PROVIDENCE — Gov. Daniel McKee on Wednesday signed into law a proposal to help combat the opioid overdose crisis by creating safe injection sites for people to use illegal drugs under the oversight.
The legislation, which makes Rhode Island the first to enact a statewide measure, establishes a two-year pilot program to prevent drug overdoses through the establishment of so-called “harm reduction centers,” or safe injection sites. The centers are defined as resources that provide health screening, disease prevention and recovery assistance where people may safely consume pre-obtained controlled substances.
More: Drug bills signal sea change in RI's approach to opioid crisis
“That’s amazing. … I’m a little taken aback,” Sen. Joshua Miller said upon learning from The Journal that McKee had signed the measure into law. Miller, D-Providence, has championed the harm-reduction legislation for several years.
Advocates have hailed the proposal as a much-needed tool as the state experienced a record 384 accidental overdose deaths in 2020 and is on track to possibly another record-breaking year.
The goal is to provide clean needles to curtail the spread of infectious diseases; test drugs; and provide a bridge to medical and substance abuse treatment.
The law signed by McKee requires the approval of a center by the city or town council in which it is proposed. The director of the Department of Health will draft regulations governing the centers by March 1 with the advice of an advisory committee.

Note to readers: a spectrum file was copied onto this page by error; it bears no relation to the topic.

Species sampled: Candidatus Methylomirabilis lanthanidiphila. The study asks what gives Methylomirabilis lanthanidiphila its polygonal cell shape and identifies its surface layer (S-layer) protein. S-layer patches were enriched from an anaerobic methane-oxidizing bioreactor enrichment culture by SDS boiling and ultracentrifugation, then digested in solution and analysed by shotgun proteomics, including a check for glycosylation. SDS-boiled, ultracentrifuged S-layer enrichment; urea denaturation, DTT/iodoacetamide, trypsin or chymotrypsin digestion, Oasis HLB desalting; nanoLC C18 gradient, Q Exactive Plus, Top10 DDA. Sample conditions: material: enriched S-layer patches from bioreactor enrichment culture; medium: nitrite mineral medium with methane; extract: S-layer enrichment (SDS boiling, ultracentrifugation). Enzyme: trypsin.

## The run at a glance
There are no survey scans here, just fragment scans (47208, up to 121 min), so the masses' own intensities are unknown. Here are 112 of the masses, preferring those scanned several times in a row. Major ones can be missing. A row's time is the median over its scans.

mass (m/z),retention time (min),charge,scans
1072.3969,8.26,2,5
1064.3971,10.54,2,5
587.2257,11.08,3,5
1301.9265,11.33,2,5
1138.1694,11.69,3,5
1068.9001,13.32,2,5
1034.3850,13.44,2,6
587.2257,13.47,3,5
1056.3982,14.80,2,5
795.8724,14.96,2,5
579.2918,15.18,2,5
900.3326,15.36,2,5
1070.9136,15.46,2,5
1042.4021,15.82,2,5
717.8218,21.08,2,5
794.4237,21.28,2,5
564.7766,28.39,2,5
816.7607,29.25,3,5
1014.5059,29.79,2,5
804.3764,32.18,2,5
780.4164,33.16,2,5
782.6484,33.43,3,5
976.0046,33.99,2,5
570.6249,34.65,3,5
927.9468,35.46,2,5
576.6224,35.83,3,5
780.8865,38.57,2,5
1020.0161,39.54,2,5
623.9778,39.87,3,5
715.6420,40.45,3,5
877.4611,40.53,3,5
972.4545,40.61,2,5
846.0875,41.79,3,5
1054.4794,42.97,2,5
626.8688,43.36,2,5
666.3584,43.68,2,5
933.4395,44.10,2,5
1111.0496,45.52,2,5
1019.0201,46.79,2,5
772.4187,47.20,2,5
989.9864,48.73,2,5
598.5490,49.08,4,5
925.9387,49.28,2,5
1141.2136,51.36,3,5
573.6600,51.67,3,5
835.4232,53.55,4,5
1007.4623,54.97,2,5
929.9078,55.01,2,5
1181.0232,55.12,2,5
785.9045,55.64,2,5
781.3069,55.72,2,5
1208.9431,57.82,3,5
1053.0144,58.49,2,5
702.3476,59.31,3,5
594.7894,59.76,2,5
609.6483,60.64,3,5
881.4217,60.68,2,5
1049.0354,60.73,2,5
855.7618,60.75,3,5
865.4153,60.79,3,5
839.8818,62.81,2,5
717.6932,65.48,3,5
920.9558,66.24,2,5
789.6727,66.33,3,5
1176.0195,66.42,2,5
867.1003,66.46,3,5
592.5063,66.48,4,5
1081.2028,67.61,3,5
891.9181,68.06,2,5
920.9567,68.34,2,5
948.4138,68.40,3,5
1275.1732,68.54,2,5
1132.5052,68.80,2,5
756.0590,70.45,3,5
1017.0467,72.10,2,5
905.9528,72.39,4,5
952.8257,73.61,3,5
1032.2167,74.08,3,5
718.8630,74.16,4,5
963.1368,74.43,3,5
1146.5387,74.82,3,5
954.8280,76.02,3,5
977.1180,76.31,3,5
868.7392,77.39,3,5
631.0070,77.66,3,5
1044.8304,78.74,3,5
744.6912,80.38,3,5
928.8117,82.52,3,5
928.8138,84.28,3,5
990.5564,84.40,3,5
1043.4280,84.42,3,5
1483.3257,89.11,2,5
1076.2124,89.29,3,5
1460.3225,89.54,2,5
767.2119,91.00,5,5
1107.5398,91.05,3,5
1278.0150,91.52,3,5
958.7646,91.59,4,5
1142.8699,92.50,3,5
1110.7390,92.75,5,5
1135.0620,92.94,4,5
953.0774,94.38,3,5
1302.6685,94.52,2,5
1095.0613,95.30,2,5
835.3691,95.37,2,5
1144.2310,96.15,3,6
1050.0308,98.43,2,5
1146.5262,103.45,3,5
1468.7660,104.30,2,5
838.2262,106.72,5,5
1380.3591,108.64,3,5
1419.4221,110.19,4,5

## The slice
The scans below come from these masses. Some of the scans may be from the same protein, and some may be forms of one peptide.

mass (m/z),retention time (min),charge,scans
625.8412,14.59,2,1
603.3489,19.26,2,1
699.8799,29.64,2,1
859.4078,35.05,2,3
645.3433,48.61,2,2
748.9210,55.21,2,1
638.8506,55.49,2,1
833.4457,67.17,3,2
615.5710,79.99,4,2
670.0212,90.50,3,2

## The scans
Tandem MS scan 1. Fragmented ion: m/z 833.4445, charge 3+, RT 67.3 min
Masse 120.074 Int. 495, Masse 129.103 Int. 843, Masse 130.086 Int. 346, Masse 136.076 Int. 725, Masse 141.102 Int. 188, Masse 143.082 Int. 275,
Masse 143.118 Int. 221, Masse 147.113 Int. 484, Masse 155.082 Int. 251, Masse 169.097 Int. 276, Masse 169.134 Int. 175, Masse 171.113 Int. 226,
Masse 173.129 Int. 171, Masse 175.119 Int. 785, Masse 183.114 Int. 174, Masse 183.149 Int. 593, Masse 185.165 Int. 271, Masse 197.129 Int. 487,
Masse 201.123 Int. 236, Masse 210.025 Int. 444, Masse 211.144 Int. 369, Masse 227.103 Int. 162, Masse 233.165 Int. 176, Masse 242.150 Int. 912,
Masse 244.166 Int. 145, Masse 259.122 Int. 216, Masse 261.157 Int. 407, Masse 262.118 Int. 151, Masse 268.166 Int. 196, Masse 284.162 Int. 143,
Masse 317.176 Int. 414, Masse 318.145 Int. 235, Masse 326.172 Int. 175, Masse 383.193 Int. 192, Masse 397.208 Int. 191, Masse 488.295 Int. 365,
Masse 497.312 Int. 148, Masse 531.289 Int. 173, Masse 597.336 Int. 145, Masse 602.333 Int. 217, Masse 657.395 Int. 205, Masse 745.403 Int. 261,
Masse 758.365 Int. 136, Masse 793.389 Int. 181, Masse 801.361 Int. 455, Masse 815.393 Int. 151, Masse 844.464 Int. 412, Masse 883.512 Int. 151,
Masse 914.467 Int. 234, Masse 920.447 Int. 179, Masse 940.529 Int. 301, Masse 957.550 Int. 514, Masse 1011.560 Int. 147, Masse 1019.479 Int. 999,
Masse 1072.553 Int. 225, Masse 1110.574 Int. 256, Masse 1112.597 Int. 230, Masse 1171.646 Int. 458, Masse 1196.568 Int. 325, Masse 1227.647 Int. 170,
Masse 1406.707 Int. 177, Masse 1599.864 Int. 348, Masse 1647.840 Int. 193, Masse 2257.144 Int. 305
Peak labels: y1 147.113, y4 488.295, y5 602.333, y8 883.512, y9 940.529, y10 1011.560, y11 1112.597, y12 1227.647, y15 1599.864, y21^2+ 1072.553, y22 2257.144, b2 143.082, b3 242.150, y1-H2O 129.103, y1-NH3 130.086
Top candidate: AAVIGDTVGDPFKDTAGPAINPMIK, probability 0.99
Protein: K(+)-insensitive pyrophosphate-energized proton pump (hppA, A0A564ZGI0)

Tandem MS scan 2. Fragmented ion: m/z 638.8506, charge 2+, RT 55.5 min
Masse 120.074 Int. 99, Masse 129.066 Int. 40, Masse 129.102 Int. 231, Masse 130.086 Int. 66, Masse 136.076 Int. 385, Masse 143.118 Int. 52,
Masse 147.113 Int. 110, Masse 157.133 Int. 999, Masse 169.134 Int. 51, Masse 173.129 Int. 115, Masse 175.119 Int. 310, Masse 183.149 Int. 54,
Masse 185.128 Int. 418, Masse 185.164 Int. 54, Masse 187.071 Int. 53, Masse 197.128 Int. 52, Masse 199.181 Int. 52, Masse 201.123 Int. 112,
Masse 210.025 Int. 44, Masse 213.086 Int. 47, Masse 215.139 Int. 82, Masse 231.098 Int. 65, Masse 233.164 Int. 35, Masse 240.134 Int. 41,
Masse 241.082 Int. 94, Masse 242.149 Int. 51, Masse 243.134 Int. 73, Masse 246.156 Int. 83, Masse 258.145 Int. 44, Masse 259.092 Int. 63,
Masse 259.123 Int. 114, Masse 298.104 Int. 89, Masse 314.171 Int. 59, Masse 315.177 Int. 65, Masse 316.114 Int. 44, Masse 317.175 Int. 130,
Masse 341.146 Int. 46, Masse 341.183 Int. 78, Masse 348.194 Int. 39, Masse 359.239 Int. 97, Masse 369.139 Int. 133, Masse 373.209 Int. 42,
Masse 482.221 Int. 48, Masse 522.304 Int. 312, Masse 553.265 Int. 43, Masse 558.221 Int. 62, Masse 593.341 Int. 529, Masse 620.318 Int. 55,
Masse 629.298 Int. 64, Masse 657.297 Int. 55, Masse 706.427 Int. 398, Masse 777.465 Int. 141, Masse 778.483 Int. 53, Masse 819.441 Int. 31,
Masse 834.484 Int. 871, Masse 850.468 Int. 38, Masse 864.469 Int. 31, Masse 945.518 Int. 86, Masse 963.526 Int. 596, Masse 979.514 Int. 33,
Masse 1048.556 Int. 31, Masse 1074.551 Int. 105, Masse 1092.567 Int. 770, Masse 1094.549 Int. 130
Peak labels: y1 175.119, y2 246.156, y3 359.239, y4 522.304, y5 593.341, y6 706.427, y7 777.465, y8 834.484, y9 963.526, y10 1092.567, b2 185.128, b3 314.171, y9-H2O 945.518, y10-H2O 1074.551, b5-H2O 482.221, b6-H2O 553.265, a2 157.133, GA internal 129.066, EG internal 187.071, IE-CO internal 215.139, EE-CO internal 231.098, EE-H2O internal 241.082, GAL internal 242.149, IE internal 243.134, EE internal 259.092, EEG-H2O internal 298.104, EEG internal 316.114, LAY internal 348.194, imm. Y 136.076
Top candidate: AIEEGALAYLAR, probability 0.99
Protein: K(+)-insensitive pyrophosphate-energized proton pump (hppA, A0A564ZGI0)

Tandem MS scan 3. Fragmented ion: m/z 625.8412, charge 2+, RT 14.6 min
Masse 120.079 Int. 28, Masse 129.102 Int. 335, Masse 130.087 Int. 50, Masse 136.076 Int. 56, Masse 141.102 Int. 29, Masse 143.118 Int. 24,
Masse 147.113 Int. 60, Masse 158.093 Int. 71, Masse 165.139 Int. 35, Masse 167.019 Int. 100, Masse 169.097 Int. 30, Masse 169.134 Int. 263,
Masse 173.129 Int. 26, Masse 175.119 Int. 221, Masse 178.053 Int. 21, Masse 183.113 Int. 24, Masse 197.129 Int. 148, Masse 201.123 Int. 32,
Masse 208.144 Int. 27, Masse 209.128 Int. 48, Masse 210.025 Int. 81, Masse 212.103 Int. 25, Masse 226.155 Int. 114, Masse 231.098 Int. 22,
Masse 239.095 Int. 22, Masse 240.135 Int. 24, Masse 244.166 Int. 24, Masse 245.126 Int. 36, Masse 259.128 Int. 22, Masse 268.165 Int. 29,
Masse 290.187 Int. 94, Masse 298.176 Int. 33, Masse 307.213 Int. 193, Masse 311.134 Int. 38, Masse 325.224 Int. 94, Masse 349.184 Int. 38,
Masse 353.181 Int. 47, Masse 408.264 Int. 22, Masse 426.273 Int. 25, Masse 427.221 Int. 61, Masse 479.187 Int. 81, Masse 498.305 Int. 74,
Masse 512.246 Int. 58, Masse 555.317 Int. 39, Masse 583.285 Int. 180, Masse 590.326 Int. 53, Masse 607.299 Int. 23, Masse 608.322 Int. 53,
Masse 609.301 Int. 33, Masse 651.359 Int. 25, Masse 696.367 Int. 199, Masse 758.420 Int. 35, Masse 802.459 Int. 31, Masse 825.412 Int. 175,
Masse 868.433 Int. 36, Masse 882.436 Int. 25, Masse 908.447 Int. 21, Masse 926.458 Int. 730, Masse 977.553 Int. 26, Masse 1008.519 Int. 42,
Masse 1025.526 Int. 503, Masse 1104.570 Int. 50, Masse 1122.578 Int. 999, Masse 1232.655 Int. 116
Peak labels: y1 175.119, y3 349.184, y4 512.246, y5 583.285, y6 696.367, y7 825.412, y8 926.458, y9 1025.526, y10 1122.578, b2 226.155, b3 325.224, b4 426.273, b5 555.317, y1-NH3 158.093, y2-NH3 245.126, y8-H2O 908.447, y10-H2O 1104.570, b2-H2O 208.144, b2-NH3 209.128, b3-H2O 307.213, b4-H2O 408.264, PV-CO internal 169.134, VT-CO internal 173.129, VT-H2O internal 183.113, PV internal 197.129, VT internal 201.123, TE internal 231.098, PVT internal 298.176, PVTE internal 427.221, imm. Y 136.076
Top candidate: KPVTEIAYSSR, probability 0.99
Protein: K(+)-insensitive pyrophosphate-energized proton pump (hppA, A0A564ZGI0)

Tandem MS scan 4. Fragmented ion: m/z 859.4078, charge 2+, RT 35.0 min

The funding would all come from foundations and private donors as the legislation does not earmark any public or taxpayer dollars, according to advocate Annajane Yolken. Because Rhode Island is a leader in this topic, the state is well-positioned to receive private funding for a pilot program, she said.
Miller said the next focus will be working with the health officials, the advisory committee, and Attorney General Peter F. Neronha on the regulations.
The federal stance on the centers remains unclear. Federal prosecutors successfully blocked a so-called safehouse from being opened in Philadelphia by arguing that it would violate the U.S. Controlled Substances Act’s prohibition on “crackhouses.” A federal appeals court panel agreed, despite the American Medical Association's brief in support.
President Biden’s administration released its one-year drug policy earlier this year that focuses on racial equity and expanding access to prevention, harm reduction, treatment, and recovery services while reducing the supply of illicit substances.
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